Uzbekistan and Kazakhstan Seek Greater Investment

Via The Diplomat, an article on how leaders of Uzbekistan and Kazakhstan have both ordered their officials to attract foreign investment:

The presidents of Uzbekistan and Kazakhstan both want greater foreign investment to maintain economic stability and growth in their countries. Uzbek President Shavkat Mirziyoyev’s call for increased foreign investments was akin to announcing a state of emergency in which ministries and regional governors would become active seekers of investments. In contrast, Kazakh President Nursultan Nazarbayev’s call was narrower. Following institutional reshuffles, he designated the Foreign Affairs Ministry as the main body to attract investments.

Mirziyoyev announced 2019 as the “Year of Investment and Social Development.” With that, the state has aimed to mobilize its resources for the specific purpose of attracting investments. Mirziyoyev’s emphasis on the issue came in his two-and-a-half hour state-of-the-nation address on December 28, 2018. He ordered government officials to work hard to “create a [favorable investment] climate and remove any obstacles.”

When Mirziyoyev went off-script during the same address, he explained the reasons for his sense of urgency: “[The] last two years were difficult for the economy of Uzbekistan. The regional governors and district governors, ministries, and companies who fail to create an investment climate have no future. [The rest of] the world has developed this way; so will we. There is no other way.” Mirziyoyev added that increased flow of investments should be behind each decision lawmakers and officials take and to achieve this the officials would need to change their worldview.

Mirziyoyev’s message came across as declaring a state of emergency, in a way, for officials to attract investments. The president’s call makes clear that the performance of each official will be evaluated against their ability to launch new projects with investors.

Kazakhstan is similarly entering a new period of attracting investments at the order of the president. Although the push comes across as less urgent than Uzbekistan’s, Nazarbayev recently decided to make significant reshuffles to the Ministry of Foreign Affairs and add new functions to the ministry to facilitate investments.

Nazarbayev replaced the leadership of the foreign ministry with Beibut Atamkulov, a former diplomat and most recently the minister of Defense and Aerospace Industry. In a move to expand the functions of the Ministry of Foreign Affairs, Nazarbayev transferred the investment functions previously overseen by the Ministry of Investments and Development (since renamed the Ministry of Industry and Infrastructural Development). In addition, two major state investment organizations, the Committee for Investments and the Kazakh Invest National Company, will continue operating under the Foreign Affairs Ministry.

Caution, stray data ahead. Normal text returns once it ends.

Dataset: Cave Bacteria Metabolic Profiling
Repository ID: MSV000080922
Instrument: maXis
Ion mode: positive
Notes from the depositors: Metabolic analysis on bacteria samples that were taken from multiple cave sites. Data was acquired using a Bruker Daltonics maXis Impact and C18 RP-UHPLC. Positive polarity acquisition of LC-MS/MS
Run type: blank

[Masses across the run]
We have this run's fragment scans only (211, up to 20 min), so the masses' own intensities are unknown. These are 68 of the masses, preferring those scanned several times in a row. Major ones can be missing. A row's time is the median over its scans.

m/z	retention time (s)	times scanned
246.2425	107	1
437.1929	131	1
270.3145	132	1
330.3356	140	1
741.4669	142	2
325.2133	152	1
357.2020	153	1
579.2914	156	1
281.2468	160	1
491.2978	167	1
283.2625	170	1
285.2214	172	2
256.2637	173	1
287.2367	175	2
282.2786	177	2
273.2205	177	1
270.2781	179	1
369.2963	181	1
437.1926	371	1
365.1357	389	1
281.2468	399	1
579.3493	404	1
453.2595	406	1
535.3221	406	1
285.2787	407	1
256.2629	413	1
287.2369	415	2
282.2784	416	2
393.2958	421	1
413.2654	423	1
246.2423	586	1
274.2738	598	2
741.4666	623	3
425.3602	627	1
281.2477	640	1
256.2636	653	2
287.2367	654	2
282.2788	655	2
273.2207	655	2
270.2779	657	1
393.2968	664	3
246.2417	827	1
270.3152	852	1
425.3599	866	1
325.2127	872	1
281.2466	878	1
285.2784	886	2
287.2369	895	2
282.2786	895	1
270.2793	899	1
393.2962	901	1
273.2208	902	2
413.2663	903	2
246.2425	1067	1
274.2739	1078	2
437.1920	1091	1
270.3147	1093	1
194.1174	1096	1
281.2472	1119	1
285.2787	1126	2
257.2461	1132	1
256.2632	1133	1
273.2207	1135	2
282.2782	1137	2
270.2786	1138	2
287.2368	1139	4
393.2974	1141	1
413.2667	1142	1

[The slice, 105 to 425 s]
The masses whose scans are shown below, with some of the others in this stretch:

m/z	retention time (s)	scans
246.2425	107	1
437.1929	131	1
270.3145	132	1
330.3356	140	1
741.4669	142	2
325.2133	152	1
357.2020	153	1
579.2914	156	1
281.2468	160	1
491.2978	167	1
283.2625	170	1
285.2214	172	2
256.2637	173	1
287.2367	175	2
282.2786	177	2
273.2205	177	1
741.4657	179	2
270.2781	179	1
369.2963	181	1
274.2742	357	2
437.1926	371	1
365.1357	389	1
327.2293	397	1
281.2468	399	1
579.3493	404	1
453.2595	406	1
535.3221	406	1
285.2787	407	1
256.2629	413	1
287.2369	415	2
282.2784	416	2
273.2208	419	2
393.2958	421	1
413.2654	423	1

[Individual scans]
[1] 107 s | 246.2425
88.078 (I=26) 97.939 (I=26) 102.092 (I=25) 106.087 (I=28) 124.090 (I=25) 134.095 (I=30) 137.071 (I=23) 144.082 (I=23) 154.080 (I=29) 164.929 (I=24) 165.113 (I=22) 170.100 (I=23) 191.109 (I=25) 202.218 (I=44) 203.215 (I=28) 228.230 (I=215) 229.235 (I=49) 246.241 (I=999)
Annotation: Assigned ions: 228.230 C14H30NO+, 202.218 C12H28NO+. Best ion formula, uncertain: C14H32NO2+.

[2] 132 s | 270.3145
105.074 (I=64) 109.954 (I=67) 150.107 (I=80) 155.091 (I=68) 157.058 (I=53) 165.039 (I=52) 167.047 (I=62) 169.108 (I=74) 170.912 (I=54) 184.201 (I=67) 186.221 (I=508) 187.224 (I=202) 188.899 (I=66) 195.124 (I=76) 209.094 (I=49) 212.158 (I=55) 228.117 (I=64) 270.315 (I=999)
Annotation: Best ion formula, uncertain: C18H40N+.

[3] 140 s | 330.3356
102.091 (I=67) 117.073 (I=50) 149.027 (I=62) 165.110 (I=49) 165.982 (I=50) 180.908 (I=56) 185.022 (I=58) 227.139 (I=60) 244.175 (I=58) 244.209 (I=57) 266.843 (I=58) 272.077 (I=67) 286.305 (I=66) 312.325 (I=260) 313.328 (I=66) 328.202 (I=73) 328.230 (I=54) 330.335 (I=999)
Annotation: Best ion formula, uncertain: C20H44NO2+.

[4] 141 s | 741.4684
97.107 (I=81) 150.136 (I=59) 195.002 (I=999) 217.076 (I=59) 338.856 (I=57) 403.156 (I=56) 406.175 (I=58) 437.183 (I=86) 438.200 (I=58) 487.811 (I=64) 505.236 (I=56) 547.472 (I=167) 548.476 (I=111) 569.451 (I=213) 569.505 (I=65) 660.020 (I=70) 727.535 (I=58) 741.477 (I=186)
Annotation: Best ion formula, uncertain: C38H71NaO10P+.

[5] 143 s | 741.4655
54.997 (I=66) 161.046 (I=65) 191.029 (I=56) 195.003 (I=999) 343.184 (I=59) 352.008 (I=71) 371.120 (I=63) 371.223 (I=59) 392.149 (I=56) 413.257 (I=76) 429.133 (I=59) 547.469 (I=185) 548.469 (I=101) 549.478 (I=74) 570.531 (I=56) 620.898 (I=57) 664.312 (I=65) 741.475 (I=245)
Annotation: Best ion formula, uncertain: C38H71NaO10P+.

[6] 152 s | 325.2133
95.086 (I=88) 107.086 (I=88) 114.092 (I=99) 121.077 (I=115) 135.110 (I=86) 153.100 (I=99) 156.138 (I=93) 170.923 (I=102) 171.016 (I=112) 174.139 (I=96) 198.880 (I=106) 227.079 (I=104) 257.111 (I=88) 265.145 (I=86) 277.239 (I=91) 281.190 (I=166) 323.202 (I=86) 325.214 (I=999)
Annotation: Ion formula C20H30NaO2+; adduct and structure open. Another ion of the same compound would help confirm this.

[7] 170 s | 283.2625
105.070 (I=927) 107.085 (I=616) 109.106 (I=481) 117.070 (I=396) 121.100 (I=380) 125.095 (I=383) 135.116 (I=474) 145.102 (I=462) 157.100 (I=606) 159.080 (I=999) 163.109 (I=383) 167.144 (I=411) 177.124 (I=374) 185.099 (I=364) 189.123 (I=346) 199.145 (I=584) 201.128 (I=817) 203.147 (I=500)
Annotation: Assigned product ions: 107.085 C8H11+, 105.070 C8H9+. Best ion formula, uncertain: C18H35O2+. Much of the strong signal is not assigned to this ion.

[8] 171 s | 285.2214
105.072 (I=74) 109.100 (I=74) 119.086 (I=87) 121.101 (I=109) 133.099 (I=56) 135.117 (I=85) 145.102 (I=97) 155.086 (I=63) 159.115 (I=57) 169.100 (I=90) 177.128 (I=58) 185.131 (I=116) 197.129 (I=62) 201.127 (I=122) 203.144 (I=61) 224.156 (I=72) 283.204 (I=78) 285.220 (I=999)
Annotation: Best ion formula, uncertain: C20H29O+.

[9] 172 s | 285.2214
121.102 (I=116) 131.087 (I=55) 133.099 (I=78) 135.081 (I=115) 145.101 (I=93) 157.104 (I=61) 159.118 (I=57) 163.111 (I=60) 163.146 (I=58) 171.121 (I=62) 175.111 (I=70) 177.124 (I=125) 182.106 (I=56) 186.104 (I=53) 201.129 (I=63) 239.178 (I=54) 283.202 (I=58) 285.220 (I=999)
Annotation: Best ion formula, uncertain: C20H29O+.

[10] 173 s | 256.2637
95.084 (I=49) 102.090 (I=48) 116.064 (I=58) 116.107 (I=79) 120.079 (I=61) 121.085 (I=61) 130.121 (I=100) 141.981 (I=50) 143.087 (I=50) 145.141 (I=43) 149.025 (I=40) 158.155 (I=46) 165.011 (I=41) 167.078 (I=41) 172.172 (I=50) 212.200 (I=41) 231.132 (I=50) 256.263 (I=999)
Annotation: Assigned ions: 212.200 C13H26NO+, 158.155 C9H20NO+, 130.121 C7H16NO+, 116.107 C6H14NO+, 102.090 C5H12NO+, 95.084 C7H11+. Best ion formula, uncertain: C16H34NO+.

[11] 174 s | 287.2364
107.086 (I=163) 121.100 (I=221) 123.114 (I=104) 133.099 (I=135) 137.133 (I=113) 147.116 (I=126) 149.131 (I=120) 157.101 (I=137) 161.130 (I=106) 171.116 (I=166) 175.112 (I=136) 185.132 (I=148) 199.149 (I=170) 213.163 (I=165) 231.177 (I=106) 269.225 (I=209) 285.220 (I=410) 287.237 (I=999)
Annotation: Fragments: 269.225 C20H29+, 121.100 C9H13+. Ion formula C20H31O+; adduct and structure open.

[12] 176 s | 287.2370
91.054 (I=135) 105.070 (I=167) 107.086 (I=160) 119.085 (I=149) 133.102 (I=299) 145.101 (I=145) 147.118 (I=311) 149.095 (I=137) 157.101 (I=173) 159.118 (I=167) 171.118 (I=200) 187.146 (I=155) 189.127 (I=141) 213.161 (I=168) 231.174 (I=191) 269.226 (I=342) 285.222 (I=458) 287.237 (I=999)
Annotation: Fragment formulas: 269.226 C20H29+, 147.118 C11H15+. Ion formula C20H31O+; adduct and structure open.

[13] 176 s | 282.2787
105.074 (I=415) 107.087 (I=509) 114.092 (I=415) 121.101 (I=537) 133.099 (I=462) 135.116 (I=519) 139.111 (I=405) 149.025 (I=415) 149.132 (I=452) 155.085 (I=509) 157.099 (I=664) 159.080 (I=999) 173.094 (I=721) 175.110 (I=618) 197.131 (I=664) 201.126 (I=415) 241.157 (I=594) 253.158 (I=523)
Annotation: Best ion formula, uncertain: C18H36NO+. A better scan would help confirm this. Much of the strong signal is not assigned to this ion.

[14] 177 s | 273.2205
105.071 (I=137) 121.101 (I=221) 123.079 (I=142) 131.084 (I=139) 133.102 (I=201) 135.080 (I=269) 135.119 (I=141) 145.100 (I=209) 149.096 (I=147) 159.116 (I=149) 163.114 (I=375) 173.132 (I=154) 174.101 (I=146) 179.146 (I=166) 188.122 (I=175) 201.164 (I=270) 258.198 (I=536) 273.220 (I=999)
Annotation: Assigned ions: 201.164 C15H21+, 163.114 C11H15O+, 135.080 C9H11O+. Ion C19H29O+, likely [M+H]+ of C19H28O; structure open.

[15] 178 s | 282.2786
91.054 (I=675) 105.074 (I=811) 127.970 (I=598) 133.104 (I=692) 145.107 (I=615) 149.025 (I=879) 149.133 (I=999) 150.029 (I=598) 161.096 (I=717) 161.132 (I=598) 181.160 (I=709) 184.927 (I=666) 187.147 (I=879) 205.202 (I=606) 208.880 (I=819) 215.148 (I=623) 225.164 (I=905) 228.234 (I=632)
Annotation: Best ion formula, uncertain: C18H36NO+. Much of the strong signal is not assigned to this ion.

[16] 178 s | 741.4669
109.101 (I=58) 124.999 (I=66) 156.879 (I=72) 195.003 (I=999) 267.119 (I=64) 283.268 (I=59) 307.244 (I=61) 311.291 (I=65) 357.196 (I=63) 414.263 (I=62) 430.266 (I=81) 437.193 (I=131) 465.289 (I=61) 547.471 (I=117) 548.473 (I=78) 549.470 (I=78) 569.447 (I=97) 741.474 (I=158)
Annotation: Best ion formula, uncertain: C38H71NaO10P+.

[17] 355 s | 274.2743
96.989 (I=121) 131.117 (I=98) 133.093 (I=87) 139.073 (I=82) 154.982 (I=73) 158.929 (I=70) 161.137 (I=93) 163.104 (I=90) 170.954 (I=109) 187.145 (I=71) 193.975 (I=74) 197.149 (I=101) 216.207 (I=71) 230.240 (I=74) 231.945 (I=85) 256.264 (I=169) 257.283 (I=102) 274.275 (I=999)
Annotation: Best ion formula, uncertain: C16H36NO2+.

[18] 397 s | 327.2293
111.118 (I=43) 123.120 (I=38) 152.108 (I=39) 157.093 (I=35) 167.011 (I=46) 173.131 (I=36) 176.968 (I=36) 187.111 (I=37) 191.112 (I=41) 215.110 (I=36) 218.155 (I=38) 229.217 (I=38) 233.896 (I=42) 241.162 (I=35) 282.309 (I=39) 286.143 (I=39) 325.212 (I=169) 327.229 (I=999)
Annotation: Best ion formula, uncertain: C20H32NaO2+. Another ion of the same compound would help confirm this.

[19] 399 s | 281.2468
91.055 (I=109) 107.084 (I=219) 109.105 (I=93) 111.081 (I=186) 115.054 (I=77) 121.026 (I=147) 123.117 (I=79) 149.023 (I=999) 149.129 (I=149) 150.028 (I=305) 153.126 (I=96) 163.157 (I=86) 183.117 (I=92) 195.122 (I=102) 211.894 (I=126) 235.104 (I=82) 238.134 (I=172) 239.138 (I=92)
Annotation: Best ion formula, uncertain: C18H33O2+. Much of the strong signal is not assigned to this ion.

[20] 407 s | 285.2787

Nazarbayev also ordered Kazakhstan’s embassies around the world to become the frontlines of attracting investments by somewhat derisively pointing out that the country’s embassies have enough time at their disposal to work with potential investors: “[Kazakhstan is] neither Russia nor China or the United States — what global issues do we have to deal with?… Nobody knows what they do there…”

Notably, ordering embassies to engage actively in soliciting investments is where Mirziyoyev and Nazarbayev converged. Mirziyoyev also ordered the embassies of Uzbekistan to engage in the process of attracting investment. Both countries thus will be experimenting with elevating their respective foreign ministries and their embassies to promote investment opportunities. The embassies of both countries will likely enter into a healthy competition for many of the same investors.

Uzbekistan’s push for investments is understandably far more extensive than Kazakhstan’s. Foreign investments are crucial to sorting out Uzbekistan’s economic issues, accumulated over many years of difficult relations with the wider world. The call also comes amid a wider economy-oriented reform program. By contrast, Kazakhstan’s changes were limited to the leadership and institutional reshuffles. Whether these twin efforts were coincidence, coordinated, or simply a response to outside market forces is unclear.



This entry was posted on Tuesday, January 22nd, 2019 at 5:55 pm and is filed under Kazakhstan, Uzbekistan.  You can follow any responses to this entry through the RSS 2.0 feed.  You can leave a response, or trackback from your own site. 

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Wildcats & Black Sheep is a personal interest blog dedicated to the identification and evaluation of maverick investment opportunities arising in frontier - and, what some may consider to be, “rogue” or “black sheep” - markets around the world.

Focusing primarily on The New Seven Sisters - the largely state owned petroleum companies from the emerging world that have become key players in the oil & gas industry as identified by Carola Hoyos, Chief Energy Correspondent for The Financial Times - but spanning other nascent opportunities around the globe that may hold potential in the years ahead, Wildcats & Black Sheep is a place for the adventurous to contemplate & evaluate the emerging markets of tomorrow.